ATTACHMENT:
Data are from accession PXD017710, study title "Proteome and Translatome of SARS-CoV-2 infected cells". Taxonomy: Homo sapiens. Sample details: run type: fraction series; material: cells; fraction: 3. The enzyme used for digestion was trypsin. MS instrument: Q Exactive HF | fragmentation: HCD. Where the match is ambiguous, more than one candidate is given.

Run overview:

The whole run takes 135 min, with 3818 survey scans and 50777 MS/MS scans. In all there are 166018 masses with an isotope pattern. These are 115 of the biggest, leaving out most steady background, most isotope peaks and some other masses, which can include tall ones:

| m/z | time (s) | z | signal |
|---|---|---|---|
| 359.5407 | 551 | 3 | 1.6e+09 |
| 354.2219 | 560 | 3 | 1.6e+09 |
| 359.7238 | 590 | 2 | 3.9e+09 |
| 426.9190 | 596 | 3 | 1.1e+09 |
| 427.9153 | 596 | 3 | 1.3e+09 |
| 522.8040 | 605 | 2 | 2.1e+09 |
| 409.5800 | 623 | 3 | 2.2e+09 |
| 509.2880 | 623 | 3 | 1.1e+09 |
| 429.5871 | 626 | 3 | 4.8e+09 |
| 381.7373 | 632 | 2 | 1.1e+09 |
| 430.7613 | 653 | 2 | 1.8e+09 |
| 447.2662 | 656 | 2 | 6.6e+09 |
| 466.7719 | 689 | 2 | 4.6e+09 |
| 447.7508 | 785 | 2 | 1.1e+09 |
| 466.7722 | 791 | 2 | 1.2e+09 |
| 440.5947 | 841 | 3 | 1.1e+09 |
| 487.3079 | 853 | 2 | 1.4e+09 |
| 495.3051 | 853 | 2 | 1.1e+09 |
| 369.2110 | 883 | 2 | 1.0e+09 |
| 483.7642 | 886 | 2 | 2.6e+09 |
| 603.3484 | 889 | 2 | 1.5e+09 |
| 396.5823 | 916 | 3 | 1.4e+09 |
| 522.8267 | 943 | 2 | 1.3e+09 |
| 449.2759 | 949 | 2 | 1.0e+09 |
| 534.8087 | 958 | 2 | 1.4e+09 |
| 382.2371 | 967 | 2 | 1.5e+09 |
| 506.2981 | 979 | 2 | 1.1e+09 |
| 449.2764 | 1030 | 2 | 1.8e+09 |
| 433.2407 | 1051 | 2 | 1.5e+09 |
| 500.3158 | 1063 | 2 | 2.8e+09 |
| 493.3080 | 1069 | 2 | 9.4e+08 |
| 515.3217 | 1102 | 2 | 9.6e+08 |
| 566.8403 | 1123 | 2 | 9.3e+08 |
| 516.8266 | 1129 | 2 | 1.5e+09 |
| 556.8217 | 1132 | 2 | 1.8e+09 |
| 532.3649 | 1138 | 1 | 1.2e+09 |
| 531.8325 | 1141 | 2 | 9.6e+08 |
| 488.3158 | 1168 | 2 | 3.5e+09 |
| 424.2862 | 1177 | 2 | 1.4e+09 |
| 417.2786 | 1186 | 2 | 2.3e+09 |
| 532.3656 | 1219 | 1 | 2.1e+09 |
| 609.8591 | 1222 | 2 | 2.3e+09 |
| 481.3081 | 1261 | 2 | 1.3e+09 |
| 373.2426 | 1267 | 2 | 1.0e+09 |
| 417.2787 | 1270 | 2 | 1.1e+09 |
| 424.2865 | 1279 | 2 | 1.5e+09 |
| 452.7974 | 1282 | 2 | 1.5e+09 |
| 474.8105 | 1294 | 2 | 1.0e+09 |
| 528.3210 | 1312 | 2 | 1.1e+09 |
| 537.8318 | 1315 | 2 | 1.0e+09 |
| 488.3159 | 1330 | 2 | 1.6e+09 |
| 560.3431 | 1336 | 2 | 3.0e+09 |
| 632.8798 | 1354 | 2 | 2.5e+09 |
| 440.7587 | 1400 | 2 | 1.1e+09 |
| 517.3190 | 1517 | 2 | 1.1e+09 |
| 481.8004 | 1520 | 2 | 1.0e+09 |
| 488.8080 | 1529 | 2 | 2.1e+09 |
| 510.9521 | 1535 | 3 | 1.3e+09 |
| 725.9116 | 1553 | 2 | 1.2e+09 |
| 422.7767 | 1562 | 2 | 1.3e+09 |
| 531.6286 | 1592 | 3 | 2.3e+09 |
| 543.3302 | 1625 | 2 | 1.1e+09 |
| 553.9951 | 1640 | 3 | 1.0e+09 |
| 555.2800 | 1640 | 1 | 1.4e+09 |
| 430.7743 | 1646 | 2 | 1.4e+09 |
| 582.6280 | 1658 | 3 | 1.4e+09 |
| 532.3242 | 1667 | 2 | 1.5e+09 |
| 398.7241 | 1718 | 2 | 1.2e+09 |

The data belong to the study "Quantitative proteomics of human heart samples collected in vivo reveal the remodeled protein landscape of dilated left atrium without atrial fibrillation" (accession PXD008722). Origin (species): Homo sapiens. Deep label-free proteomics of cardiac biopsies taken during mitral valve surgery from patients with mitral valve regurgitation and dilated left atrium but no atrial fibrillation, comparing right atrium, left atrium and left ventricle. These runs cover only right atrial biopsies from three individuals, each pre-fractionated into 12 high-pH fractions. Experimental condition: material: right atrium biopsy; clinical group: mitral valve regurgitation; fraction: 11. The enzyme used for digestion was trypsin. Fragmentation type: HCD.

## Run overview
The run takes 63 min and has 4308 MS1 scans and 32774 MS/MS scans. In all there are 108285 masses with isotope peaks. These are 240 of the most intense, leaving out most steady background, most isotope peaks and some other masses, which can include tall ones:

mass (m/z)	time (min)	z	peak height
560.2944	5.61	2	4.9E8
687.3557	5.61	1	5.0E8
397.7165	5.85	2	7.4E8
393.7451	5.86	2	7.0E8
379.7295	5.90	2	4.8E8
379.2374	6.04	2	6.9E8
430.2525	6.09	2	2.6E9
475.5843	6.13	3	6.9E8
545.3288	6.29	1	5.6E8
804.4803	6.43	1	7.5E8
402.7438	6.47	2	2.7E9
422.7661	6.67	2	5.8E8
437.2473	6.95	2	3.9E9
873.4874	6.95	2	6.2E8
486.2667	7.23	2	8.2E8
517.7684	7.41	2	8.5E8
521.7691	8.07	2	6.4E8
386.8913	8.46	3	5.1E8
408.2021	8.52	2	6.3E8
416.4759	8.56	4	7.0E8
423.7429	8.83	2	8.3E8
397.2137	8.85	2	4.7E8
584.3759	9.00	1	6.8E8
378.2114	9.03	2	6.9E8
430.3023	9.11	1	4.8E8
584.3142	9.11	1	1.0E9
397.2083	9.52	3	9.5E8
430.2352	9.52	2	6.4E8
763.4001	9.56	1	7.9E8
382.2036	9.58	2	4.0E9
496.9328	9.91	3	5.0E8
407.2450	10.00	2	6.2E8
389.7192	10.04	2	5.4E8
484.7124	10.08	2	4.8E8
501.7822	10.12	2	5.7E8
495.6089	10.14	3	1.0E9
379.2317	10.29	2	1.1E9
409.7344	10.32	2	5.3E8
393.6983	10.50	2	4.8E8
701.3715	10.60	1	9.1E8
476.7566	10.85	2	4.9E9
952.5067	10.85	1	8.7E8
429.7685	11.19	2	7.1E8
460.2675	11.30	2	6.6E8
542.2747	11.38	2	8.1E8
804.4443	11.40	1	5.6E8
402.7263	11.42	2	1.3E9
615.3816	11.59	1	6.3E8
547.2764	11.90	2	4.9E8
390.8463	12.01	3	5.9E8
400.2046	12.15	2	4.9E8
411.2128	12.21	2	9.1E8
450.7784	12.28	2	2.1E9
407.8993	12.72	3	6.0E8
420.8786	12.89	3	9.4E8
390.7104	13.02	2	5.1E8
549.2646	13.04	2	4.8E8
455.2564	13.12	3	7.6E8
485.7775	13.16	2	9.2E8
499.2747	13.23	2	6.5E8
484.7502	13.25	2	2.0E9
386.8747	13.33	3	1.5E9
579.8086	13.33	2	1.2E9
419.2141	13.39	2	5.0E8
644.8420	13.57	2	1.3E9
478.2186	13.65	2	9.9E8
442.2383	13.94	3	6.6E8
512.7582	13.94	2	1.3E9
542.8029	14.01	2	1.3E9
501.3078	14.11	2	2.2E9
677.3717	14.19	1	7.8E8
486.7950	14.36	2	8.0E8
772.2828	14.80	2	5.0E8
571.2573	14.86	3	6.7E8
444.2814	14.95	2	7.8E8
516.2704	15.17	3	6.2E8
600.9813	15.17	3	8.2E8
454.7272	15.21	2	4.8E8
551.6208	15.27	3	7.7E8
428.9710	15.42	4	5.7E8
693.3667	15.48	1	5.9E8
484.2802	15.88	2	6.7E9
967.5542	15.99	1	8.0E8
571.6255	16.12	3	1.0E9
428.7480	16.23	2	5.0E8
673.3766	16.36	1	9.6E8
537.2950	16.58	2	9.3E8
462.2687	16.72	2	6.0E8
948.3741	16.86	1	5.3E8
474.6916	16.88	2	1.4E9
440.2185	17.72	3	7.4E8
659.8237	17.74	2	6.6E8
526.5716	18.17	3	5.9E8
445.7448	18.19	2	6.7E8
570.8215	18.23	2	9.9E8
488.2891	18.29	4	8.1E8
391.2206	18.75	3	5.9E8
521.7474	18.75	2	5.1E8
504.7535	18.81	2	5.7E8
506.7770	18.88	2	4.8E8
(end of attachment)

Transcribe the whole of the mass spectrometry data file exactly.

Data are from accession PXD017710, study title "Proteome and Translatome of SARS-CoV-2 infected cells". Taxonomy: Homo sapiens. Sample details: run type: fraction series; material: cells; fraction: 3. The enzyme used for digestion was trypsin. MS instrument: Q Exactive HF | fragmentation: HCD. Where the match is ambiguous, more than one candidate is given.

Run overview:

The whole run takes 135 min, with 3818 survey scans and 50777 MS/MS scans. In all there are 166018 masses with an isotope pattern. These are 115 of the biggest, leaving out most steady background, most isotope peaks and some other masses, which can include tall ones:

| m/z | time (s) | z | signal |
|---|---|---|---|
| 359.5407 | 551 | 3 | 1.6e+09 |
| 354.2219 | 560 | 3 | 1.6e+09 |
| 359.7238 | 590 | 2 | 3.9e+09 |
| 426.9190 | 596 | 3 | 1.1e+09 |
| 427.9153 | 596 | 3 | 1.3e+09 |
| 522.8040 | 605 | 2 | 2.1e+09 |
| 409.5800 | 623 | 3 | 2.2e+09 |
| 509.2880 | 623 | 3 | 1.1e+09 |
| 429.5871 | 626 | 3 | 4.8e+09 |
| 381.7373 | 632 | 2 | 1.1e+09 |
| 430.7613 | 653 | 2 | 1.8e+09 |
| 447.2662 | 656 | 2 | 6.6e+09 |
| 466.7719 | 689 | 2 | 4.6e+09 |
| 447.7508 | 785 | 2 | 1.1e+09 |
| 466.7722 | 791 | 2 | 1.2e+09 |
| 440.5947 | 841 | 3 | 1.1e+09 |
| 487.3079 | 853 | 2 | 1.4e+09 |
| 495.3051 | 853 | 2 | 1.1e+09 |
| 369.2110 | 883 | 2 | 1.0e+09 |
| 483.7642 | 886 | 2 | 2.6e+09 |
| 603.3484 | 889 | 2 | 1.5e+09 |
| 396.5823 | 916 | 3 | 1.4e+09 |
| 522.8267 | 943 | 2 | 1.3e+09 |
| 449.2759 | 949 | 2 | 1.0e+09 |
| 534.8087 | 958 | 2 | 1.4e+09 |
| 382.2371 | 967 | 2 | 1.5e+09 |
| 506.2981 | 979 | 2 | 1.1e+09 |
| 449.2764 | 1030 | 2 | 1.8e+09 |
| 433.2407 | 1051 | 2 | 1.5e+09 |
| 500.3158 | 1063 | 2 | 2.8e+09 |
| 493.3080 | 1069 | 2 | 9.4e+08 |
| 515.3217 | 1102 | 2 | 9.6e+08 |
| 566.8403 | 1123 | 2 | 9.3e+08 |
| 516.8266 | 1129 | 2 | 1.5e+09 |
| 556.8217 | 1132 | 2 | 1.8e+09 |
| 532.3649 | 1138 | 1 | 1.2e+09 |
| 531.8325 | 1141 | 2 | 9.6e+08 |
| 488.3158 | 1168 | 2 | 3.5e+09 |
| 424.2862 | 1177 | 2 | 1.4e+09 |
| 417.2786 | 1186 | 2 | 2.3e+09 |
| 532.3656 | 1219 | 1 | 2.1e+09 |
| 609.8591 | 1222 | 2 | 2.3e+09 |
| 481.3081 | 1261 | 2 | 1.3e+09 |
| 373.2426 | 1267 | 2 | 1.0e+09 |
| 417.2787 | 1270 | 2 | 1.1e+09 |
| 424.2865 | 1279 | 2 | 1.5e+09 |
| 452.7974 | 1282 | 2 | 1.5e+09 |
| 474.8105 | 1294 | 2 | 1.0e+09 |
| 528.3210 | 1312 | 2 | 1.1e+09 |
| 537.8318 | 1315 | 2 | 1.0e+09 |
| 488.3159 | 1330 | 2 | 1.6e+09 |
| 560.3431 | 1336 | 2 | 3.0e+09 |
| 632.8798 | 1354 | 2 | 2.5e+09 |
| 440.7587 | 1400 | 2 | 1.1e+09 |
| 517.3190 | 1517 | 2 | 1.1e+09 |
| 481.8004 | 1520 | 2 | 1.0e+09 |
| 488.8080 | 1529 | 2 | 2.1e+09 |
| 510.9521 | 1535 | 3 | 1.3e+09 |
| 725.9116 | 1553 | 2 | 1.2e+09 |
| 422.7767 | 1562 | 2 | 1.3e+09 |
| 531.6286 | 1592 | 3 | 2.3e+09 |
| 543.3302 | 1625 | 2 | 1.1e+09 |
| 553.9951 | 1640 | 3 | 1.0e+09 |
| 555.2800 | 1640 | 1 | 1.4e+09 |
| 430.7743 | 1646 | 2 | 1.4e+09 |
| 582.6280 | 1658 | 3 | 1.4e+09 |
| 532.3242 | 1667 | 2 | 1.5e+09 |
| 398.7241 | 1718 | 2 | 1.2e+09 |

The data belong to the study "Quantitative proteomics of human heart samples collected in vivo reveal the remodeled protein landscape of dilated left atrium without atrial fibrillation" (accession PXD008722). Origin (species): Homo sapiens. Deep label-free proteomics of cardiac biopsies taken during mitral valve surgery from patients with mitral valve regurgitation and dilated left atrium but no atrial fibrillation, comparing right atrium, left atrium and left ventricle. These runs cover only right atrial biopsies from three individuals, each pre-fractionated into 12 high-pH fractions. Experimental condition: material: right atrium biopsy; clinical group: mitral valve regurgitation; fraction: 11. The enzyme used for digestion was trypsin. Fragmentation type: HCD.

## Run overview
The run takes 63 min and has 4308 MS1 scans and 32774 MS/MS scans. In all there are 108285 masses with isotope peaks. These are 240 of the most intense, leaving out most steady background, most isotope peaks and some other masses, which can include tall ones:

mass (m/z)	time (min)	z	peak height
560.2944	5.61	2	4.9E8
687.3557	5.61	1	5.0E8
397.7165	5.85	2	7.4E8
393.7451	5.86	2	7.0E8
379.7295	5.90	2	4.8E8
379.2374	6.04	2	6.9E8
430.2525	6.09	2	2.6E9
475.5843	6.13	3	6.9E8
545.3288	6.29	1	5.6E8
804.4803	6.43	1	7.5E8
402.7438	6.47	2	2.7E9
422.7661	6.67	2	5.8E8
437.2473	6.95	2	3.9E9
873.4874	6.95	2	6.2E8
486.2667	7.23	2	8.2E8
517.7684	7.41	2	8.5E8
521.7691	8.07	2	6.4E8
386.8913	8.46	3	5.1E8
408.2021	8.52	2	6.3E8
416.4759	8.56	4	7.0E8
423.7429	8.83	2	8.3E8
397.2137	8.85	2	4.7E8
584.3759	9.00	1	6.8E8
378.2114	9.03	2	6.9E8
430.3023	9.11	1	4.8E8
584.3142	9.11	1	1.0E9
397.2083	9.52	3	9.5E8
430.2352	9.52	2	6.4E8
763.4001	9.56	1	7.9E8
382.2036	9.58	2	4.0E9
496.9328	9.91	3	5.0E8
407.2450	10.00	2	6.2E8
389.7192	10.04	2	5.4E8
484.7124	10.08	2	4.8E8
501.7822	10.12	2	5.7E8
495.6089	10.14	3	1.0E9
379.2317	10.29	2	1.1E9
409.7344	10.32	2	5.3E8
393.6983	10.50	2	4.8E8
701.3715	10.60	1	9.1E8
476.7566	10.85	2	4.9E9
952.5067	10.85	1	8.7E8
429.7685	11.19	2	7.1E8
460.2675	11.30	2	6.6E8
542.2747	11.38	2	8.1E8
804.4443	11.40	1	5.6E8
402.7263	11.42	2	1.3E9
615.3816	11.59	1	6.3E8
547.2764	11.90	2	4.9E8
390.8463	12.01	3	5.9E8
400.2046	12.15	2	4.9E8
411.2128	12.21	2	9.1E8
450.7784	12.28	2	2.1E9
407.8993	12.72	3	6.0E8
420.8786	12.89	3	9.4E8
390.7104	13.02	2	5.1E8
549.2646	13.04	2	4.8E8
455.2564	13.12	3	7.6E8
485.7775	13.16	2	9.2E8
499.2747	13.23	2	6.5E8
484.7502	13.25	2	2.0E9
386.8747	13.33	3	1.5E9
579.8086	13.33	2	1.2E9
419.2141	13.39	2	5.0E8
644.8420	13.57	2	1.3E9
478.2186	13.65	2	9.9E8
442.2383	13.94	3	6.6E8
512.7582	13.94	2	1.3E9
542.8029	14.01	2	1.3E9
501.3078	14.11	2	2.2E9
677.3717	14.19	1	7.8E8
486.7950	14.36	2	8.0E8
772.2828	14.80	2	5.0E8
571.2573	14.86	3	6.7E8
444.2814	14.95	2	7.8E8
516.2704	15.17	3	6.2E8
600.9813	15.17	3	8.2E8
454.7272	15.21	2	4.8E8
551.6208	15.27	3	7.7E8
428.9710	15.42	4	5.7E8
693.3667	15.48	1	5.9E8
484.2802	15.88	2	6.7E9
967.5542	15.99	1	8.0E8
571.6255	16.12	3	1.0E9
428.7480	16.23	2	5.0E8
673.3766	16.36	1	9.6E8
537.2950	16.58	2	9.3E8
462.2687	16.72	2	6.0E8
948.3741	16.86	1	5.3E8
474.6916	16.88	2	1.4E9
440.2185	17.72	3	7.4E8
659.8237	17.74	2	6.6E8
526.5716	18.17	3	5.9E8
445.7448	18.19	2	6.7E8
570.8215	18.23	2	9.9E8
488.2891	18.29	4	8.1E8
391.2206	18.75	3	5.9E8
521.7474	18.75	2	5.1E8
504.7535	18.81	2	5.7E8
506.7770	18.88	2	4.8E8